On this day: Tasmanian DC-3 disaster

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Image: iStock |© peterfz30

One of Australia’s worst aircraft crashes happened on this day 70 years ago.

On Sunday 10 March 1946 an Australian National Airways Douglas DC-3 (registration mark VH-AET) crashed into the sea less than two minutes after takeoff from Cambridge aerodrome in Hobart, killing all 25 people on board. It was Australia’s worst civil aviation accident at the time.

Investigation in those days—before flight data recorders and cockpit voice recorders were invented—was difficult and uncertain. An investigation panel put forward possible causal factors for the crash were put forward: inadvertent engagement of the autopilot, pilot incapacitation, due to the unreported diabetes of the pilot, and bird strike.

The autopilot had been recovered with a valve position suggesting it was switched on but with its gyroscope still caged (unable to move freely). Investigation of the pilot’s medical records found he had been diagnosed as diabetic, and discharged from the RAAF in 1941 as medically unfit. Later he had been in hospital with diabetes but told the airline he had had influenza.

A Tasmanian ornithologist said he had been shown the remains of a gannet about the time of the crash and had classified its injuries as consistent with having struck a hard, moving, object. A gannet is a large seabird that dives rapidly and steeply towards the sea.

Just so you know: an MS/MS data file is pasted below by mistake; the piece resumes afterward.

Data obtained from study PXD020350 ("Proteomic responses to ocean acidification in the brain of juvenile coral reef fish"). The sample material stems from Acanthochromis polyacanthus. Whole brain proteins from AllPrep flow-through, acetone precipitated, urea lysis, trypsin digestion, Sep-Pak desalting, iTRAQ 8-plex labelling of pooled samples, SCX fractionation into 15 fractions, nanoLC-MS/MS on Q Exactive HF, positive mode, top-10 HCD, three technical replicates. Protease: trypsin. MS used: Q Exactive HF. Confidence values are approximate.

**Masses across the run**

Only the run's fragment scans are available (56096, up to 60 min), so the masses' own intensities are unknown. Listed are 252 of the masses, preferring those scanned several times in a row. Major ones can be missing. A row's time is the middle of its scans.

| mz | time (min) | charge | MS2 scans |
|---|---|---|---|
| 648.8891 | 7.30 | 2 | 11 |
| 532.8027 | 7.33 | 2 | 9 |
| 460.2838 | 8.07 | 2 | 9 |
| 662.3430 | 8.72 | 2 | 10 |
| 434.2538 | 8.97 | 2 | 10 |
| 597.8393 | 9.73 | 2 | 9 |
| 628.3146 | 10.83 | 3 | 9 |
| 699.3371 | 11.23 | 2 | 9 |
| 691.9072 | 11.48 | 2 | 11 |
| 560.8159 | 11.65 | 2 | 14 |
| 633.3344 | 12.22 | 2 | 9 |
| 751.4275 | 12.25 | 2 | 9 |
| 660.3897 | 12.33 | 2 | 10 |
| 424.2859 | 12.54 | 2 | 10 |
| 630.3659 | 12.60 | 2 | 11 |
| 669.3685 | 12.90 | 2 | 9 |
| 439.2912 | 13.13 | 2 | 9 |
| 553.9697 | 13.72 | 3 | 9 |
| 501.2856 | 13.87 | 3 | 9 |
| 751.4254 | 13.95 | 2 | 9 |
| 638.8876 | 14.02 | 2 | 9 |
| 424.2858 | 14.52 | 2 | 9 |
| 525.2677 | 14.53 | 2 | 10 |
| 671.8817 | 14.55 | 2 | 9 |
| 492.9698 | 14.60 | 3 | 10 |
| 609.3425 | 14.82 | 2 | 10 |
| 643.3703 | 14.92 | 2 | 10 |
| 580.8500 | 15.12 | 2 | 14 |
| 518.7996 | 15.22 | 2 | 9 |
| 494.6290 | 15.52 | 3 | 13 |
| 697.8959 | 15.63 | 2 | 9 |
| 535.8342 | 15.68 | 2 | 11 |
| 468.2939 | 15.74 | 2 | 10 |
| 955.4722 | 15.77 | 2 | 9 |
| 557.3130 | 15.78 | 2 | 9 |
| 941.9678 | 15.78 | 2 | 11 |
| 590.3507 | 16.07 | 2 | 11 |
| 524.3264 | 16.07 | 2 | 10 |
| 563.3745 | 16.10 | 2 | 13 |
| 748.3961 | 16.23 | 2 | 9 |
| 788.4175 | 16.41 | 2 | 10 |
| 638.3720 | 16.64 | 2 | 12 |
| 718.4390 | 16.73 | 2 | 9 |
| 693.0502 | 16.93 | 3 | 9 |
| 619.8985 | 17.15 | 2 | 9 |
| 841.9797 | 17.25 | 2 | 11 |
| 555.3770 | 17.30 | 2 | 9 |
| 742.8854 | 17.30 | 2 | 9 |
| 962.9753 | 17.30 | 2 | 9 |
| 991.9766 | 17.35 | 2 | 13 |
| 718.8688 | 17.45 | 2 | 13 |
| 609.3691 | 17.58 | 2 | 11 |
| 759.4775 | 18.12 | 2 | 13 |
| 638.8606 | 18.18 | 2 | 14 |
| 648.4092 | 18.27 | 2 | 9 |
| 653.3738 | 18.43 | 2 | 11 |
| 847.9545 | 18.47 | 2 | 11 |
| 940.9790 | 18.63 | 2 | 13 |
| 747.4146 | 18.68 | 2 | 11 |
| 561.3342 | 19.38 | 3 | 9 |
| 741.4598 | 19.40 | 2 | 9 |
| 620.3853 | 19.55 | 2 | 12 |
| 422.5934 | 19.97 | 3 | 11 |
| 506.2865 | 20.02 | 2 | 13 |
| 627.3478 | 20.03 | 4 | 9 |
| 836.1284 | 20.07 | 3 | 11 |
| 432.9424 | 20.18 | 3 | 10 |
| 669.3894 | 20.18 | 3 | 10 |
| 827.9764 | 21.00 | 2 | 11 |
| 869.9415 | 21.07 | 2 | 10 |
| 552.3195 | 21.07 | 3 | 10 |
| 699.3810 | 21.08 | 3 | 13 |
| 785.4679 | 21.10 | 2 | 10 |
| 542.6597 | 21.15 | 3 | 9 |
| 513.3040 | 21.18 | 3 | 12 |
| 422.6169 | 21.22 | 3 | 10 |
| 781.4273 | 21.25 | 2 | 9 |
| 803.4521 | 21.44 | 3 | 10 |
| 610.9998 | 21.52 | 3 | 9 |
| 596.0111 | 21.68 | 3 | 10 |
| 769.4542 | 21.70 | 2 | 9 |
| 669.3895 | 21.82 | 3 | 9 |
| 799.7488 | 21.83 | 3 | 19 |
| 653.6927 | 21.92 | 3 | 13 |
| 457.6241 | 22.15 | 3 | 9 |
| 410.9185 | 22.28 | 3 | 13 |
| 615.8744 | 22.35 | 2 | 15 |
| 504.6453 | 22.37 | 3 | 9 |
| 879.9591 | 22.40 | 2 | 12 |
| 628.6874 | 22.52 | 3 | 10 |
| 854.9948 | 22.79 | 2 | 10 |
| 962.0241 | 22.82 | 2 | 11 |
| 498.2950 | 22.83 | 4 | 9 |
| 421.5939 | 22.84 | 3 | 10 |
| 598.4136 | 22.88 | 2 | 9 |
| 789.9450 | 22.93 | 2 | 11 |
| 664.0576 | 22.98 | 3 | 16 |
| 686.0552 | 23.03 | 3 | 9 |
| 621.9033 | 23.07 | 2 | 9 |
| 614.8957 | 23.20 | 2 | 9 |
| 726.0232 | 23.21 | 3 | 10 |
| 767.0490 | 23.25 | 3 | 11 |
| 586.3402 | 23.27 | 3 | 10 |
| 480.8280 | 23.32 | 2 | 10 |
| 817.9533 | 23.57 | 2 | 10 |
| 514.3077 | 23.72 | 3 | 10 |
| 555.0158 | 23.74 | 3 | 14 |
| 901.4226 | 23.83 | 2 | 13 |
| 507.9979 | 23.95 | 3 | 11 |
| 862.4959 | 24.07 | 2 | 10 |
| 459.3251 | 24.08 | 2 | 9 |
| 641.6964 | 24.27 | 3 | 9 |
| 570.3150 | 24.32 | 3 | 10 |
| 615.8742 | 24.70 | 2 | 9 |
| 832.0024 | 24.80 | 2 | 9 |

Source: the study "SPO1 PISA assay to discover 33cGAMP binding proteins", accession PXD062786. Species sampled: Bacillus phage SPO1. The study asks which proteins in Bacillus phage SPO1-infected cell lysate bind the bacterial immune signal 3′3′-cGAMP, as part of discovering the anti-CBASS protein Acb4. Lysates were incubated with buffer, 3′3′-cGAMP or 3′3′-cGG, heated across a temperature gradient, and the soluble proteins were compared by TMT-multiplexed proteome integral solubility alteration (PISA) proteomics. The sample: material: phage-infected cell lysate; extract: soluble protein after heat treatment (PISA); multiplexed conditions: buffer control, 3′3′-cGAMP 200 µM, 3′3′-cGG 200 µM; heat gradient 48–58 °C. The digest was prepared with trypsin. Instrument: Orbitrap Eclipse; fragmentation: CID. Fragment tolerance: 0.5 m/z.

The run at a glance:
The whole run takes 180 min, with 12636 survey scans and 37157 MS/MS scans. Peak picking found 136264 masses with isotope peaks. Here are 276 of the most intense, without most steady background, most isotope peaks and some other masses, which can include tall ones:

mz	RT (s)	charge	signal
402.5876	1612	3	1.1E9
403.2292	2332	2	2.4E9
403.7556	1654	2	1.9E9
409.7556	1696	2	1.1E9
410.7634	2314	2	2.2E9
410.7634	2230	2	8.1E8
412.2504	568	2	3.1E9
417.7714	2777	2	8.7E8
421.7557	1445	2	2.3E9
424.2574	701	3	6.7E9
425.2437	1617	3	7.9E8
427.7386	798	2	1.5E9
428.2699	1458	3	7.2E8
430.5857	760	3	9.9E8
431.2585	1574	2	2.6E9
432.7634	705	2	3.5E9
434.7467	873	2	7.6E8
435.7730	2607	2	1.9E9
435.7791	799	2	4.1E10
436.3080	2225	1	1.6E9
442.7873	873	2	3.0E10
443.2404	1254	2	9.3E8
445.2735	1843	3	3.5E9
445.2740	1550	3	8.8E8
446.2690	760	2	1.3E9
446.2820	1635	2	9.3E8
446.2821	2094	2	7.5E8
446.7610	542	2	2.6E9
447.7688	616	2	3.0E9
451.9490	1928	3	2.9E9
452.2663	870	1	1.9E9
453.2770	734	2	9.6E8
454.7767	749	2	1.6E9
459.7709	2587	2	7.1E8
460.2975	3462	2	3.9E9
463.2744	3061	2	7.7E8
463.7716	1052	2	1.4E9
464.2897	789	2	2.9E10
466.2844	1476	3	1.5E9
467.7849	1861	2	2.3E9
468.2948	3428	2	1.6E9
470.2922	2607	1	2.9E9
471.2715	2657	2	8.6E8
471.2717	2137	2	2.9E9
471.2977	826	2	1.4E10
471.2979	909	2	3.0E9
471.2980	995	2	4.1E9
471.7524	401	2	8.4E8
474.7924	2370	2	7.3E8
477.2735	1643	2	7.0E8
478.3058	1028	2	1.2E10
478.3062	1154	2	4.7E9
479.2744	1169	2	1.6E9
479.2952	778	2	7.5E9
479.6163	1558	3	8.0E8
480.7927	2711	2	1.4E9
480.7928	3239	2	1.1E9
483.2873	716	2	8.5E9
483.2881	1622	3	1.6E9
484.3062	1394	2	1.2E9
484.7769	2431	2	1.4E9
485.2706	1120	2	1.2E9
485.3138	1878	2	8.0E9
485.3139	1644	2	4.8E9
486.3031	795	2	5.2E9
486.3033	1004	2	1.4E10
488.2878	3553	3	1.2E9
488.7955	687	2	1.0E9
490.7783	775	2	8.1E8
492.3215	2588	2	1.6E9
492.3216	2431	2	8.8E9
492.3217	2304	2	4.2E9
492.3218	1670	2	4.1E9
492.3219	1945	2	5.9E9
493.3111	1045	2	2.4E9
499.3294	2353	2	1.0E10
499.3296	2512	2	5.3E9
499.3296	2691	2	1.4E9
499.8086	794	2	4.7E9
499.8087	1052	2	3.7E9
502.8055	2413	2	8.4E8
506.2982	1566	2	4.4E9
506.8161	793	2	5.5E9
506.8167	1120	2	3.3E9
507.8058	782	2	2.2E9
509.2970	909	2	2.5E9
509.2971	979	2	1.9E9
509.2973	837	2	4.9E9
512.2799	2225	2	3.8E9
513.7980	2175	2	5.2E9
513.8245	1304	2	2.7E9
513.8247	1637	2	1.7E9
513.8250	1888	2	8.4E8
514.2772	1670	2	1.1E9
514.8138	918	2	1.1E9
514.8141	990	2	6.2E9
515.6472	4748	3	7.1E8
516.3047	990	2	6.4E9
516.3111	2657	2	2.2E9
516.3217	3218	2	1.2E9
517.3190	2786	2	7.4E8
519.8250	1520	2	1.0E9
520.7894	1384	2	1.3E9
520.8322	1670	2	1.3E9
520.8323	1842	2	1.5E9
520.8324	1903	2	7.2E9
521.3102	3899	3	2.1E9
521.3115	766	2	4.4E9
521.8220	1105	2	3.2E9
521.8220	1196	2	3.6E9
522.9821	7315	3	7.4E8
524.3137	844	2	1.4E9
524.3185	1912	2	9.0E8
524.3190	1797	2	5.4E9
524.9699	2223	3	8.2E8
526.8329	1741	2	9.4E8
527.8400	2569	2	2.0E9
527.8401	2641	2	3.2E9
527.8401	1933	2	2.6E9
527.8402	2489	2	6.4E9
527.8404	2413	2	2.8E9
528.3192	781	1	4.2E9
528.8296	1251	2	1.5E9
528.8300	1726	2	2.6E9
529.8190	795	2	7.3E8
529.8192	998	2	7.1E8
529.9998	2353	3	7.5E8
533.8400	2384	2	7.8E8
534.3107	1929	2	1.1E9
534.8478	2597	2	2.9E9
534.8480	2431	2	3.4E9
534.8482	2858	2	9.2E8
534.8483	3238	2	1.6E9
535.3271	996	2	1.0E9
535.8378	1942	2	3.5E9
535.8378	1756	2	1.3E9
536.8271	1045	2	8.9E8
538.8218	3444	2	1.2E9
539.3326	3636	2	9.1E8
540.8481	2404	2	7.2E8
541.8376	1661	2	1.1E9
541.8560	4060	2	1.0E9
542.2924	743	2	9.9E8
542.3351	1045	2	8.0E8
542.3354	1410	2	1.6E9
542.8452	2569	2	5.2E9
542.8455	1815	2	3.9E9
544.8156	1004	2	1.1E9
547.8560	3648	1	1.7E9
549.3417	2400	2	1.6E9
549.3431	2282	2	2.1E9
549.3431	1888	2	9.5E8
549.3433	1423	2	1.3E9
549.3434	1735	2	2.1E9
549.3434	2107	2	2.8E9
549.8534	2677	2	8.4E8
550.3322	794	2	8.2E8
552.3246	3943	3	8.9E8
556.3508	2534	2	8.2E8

However, a judge was unable to decide which, if any of the three theories had been behind the crash.

The loss of VH-AET still reverberates among relatives of the 25 people who died. Jim Wootton, 87, the son of one of the passengers, told the Sunday Tasmanian watching his 46-year-old daughter recently at a beach near the crash site had brought on unexpected emotions.

‘It was sort of a very strange sensation to be in the place and to have a daughter who would have loved this particular grandfather,’ he said.

The newspaper reported Mr Wootton as saying a memorial for the 75th anniversary of the crash would bring people together.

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